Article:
We’re selling eggs – directly to you (we can place them in your CSA crate). You will need to place an order – in person, by phone, email, or on this blog. However.
You’re welcome to purchase one dozen every now and again. Better yet, place a standing order for each and every week! (Or every other week!)
We are charging $4.00 per dozen at this time. Please read below to learn why!
When it’s green we pasture our hens on our “back 10”. Around Thanksgiving time (usually our first snows, and the sign of the times) the hens are moved into a permanent, stationary 22′ x 44′ hoophouse. (This year I hope to have a rustic pole building with hoophouse plastic and forever indoor/outdoor access completed. This would be used solely for winter shelter, not a year-round hen house. That’ll leave the stationary hoophouse available for growing plants!)
Below you see one version of the portable Hoop-Coops we’ve used for 7 years. These are utilized outdoors, on pasture. The white fence around the structure is an electrified, movable poultry netting. Yes, we’ve had problems with keeping poultry alive without it. The hens are inside the portable shelter, under cover. Yep, we’ve had problems with aerial predation upon the poultry too. So, in the name of humane treatment, we’ve found to keep ’em alive we keep them inside an electric fence and inside a covered and fairly tight shelter. Now I’d like to knock on some wood for their safety’s sake too.
I have an oversized dolly which I use to jack up the structure somewhat and then I pull it along. Every day I move the open-bottomed structure to a new patch of pasture. It’s a step-by-step move. The hens really like the moving. When I slip the dolly under they all head to the lead edge, when I move them along they walk right onto the new ground!
The best reason I can find for me to raise eggs for my family and you is this fresh pasture. Here’s a view into the shelter. It’s encased in poultry netting. The bugs and the breeze pass right on through.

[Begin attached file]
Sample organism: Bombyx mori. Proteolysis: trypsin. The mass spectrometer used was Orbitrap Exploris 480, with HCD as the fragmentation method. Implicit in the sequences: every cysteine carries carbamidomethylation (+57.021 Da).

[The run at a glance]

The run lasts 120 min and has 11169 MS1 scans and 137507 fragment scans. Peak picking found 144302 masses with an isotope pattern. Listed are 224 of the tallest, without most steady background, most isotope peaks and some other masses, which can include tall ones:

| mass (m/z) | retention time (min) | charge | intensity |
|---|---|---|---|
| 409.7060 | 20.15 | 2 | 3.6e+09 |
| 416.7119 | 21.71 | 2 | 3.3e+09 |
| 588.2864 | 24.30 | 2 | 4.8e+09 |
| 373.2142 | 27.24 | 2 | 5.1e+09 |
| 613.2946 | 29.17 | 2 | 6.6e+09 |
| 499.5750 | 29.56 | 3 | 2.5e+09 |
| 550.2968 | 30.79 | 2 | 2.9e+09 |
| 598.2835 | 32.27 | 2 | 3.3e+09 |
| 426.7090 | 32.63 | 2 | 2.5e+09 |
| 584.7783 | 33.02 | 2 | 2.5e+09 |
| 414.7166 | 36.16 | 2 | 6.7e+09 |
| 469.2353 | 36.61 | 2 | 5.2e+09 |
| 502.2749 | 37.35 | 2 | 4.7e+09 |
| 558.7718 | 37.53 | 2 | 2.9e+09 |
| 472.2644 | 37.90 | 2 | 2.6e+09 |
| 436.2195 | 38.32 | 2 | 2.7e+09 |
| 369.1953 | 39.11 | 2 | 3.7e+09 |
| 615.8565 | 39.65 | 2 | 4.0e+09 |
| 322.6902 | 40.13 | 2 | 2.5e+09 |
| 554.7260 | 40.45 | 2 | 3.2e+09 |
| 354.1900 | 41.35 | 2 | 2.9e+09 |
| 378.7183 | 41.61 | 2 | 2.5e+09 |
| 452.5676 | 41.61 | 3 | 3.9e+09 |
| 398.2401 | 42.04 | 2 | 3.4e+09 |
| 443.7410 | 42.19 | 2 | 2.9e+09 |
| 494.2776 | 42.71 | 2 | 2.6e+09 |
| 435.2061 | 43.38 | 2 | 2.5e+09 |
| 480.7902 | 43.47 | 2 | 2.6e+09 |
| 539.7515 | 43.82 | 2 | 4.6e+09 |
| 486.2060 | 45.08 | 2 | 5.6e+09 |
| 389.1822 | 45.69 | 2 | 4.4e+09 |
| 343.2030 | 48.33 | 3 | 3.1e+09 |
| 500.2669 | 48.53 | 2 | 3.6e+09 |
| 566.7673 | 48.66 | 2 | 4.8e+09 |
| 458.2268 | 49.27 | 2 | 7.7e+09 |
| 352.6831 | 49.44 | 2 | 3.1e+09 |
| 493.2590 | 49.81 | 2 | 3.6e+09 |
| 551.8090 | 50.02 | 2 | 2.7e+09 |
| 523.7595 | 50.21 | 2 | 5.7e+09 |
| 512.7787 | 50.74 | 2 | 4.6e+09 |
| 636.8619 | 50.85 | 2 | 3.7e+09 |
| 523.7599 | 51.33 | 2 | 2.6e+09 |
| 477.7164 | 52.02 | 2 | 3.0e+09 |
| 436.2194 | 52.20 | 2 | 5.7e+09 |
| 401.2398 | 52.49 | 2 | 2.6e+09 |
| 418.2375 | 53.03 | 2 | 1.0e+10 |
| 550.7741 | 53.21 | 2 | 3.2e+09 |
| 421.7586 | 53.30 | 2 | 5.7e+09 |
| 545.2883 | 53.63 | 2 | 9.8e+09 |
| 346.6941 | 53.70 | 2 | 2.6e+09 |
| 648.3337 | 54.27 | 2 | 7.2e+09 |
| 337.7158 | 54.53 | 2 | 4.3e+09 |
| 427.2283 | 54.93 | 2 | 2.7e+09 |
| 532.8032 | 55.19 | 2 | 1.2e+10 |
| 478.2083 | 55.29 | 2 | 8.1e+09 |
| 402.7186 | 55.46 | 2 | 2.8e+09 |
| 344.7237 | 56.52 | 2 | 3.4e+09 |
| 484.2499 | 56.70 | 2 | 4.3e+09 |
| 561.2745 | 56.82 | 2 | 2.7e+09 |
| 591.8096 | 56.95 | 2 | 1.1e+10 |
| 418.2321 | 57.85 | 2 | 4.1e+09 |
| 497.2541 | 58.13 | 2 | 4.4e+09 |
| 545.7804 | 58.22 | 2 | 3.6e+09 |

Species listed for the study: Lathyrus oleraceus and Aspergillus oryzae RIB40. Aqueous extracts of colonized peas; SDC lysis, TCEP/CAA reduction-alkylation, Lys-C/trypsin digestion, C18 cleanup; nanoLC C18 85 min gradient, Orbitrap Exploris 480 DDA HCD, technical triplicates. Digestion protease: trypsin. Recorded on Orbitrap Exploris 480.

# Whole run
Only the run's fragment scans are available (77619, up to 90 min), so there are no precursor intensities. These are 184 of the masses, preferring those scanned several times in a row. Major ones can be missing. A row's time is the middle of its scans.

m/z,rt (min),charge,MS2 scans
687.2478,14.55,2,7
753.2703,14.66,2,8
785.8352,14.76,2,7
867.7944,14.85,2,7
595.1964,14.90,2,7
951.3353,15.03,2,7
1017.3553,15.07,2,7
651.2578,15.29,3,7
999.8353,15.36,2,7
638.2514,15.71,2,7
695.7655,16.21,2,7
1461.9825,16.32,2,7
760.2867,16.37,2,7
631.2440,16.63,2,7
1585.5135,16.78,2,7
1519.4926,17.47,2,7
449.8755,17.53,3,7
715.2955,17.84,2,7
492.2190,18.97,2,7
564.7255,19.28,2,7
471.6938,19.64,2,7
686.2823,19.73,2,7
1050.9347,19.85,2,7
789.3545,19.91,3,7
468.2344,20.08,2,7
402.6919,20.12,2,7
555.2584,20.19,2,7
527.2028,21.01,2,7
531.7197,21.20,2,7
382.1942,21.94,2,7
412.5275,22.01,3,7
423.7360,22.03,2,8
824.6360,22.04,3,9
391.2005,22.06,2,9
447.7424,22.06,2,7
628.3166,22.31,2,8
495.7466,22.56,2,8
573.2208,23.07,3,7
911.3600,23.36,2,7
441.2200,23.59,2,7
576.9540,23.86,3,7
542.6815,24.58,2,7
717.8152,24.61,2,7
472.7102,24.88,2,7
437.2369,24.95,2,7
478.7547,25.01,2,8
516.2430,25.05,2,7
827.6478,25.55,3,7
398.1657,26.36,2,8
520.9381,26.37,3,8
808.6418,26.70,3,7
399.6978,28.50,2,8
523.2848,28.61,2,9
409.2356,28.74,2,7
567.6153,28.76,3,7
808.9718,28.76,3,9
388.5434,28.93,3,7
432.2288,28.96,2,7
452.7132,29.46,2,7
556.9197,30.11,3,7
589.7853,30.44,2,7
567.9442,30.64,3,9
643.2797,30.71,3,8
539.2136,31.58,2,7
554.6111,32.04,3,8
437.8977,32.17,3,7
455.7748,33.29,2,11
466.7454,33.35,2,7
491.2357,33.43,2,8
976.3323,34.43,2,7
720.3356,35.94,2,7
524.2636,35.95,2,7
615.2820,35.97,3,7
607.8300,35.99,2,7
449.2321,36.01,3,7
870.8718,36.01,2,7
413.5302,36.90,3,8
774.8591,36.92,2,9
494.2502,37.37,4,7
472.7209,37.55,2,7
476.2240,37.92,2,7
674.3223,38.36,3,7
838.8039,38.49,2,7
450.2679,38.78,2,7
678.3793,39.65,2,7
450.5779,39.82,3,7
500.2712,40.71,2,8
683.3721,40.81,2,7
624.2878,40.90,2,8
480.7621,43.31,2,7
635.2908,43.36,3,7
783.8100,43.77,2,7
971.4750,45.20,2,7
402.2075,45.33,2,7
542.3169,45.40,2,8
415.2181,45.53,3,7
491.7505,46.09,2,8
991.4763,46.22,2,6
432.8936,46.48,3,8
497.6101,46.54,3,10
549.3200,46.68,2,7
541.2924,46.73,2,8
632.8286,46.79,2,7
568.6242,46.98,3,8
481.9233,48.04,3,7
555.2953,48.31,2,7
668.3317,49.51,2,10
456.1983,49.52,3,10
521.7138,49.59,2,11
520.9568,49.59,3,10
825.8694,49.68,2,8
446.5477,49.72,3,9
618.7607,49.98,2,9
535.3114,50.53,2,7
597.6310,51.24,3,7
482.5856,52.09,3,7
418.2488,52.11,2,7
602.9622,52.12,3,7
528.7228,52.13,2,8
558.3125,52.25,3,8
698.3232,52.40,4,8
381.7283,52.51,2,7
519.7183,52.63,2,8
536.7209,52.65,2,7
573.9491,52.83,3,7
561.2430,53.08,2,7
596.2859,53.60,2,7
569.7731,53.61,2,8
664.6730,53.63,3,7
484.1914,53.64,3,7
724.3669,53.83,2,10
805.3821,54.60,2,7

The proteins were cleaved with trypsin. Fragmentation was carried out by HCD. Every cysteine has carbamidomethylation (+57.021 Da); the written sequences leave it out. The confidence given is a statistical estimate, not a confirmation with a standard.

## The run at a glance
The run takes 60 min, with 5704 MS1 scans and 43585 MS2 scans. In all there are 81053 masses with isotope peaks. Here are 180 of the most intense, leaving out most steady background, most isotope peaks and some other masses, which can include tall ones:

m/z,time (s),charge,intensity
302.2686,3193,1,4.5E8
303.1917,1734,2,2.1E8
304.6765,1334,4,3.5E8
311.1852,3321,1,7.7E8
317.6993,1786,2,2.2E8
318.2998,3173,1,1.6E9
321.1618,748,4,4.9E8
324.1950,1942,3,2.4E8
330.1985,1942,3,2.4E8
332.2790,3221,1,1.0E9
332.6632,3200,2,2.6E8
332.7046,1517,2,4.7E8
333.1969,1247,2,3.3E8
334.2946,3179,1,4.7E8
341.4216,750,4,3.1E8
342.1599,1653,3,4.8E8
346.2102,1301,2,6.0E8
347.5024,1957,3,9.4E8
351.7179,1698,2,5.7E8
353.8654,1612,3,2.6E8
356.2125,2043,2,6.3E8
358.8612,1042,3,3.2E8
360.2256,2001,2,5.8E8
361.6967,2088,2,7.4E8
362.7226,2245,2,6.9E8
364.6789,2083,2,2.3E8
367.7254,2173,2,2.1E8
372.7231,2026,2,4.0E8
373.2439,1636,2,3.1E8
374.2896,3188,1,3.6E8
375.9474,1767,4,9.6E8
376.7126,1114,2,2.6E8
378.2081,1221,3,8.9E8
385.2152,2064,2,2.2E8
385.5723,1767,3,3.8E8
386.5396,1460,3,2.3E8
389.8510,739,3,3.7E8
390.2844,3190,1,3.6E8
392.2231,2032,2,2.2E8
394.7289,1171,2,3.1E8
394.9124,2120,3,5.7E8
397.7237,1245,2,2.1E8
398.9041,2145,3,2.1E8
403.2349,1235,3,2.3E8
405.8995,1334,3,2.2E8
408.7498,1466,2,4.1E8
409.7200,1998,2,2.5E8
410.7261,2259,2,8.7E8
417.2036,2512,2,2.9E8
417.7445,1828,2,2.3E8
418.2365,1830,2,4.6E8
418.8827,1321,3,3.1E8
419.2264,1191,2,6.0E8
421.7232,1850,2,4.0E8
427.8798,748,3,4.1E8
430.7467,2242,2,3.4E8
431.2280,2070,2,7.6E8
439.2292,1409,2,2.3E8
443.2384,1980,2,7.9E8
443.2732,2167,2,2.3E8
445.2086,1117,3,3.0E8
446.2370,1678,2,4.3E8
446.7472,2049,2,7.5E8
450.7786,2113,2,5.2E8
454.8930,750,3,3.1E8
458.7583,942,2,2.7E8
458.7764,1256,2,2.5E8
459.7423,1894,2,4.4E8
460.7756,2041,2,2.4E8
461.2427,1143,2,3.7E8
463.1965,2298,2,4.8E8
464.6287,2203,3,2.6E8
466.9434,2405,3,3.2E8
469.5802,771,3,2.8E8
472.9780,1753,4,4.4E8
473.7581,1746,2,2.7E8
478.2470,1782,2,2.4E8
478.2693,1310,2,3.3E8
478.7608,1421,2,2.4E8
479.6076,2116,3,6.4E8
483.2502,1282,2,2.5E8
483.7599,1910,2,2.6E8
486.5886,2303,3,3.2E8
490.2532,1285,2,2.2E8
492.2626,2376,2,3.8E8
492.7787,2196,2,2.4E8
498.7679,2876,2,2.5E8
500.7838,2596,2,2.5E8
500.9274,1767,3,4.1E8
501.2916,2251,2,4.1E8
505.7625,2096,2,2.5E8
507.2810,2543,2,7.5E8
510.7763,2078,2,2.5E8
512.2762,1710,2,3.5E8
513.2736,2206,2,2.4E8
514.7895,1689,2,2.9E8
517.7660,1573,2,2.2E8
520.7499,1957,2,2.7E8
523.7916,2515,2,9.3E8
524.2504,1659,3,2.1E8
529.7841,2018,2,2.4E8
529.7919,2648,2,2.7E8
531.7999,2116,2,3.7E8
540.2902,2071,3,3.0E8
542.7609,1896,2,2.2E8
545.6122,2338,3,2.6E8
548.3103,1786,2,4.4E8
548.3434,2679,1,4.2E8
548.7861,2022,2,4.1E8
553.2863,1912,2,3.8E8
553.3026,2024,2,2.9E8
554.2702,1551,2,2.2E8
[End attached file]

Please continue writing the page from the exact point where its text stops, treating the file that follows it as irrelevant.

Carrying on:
The silver canister hanging down is their grain feeder. The second best reason for us to raise eggs is that we supplement their pasturing with a balanced, certified organic feed. We purchase this locally from the Graham’s.
These two reasons make for an incredible, healthy egg!
We have had many batches of chickens through the years. The barred rock are the black and white variety above. Rhode Island Reds are the rusty ones. Most of the hens in the picture above had heads to the grindstone, eating the fresh pasture I just moved them to. We’ve enjoyed both these varieties for their winter hardiness and aggressive foraging – but especially because they lay great eggs under these great conditions!
Yep, eggs in milk cartons. Seems it’d be easier to have them lay in egg cartons?? That’s old hoophouse plastic keeping the eggs, nest boxes, and hens dry if the weather gets wet.
Here’s reason #3 for us to raise hens for eggs: they really benefit our pastures greatly. In the picture above you see distinct, though faint “tracks” from the hen’s shelter. That’s the footprint of their shelter as I move it day-to-day. They graze the greens down, they drop manure down, and I move them along. The vegetative growth stays vigorous, green, and fresh.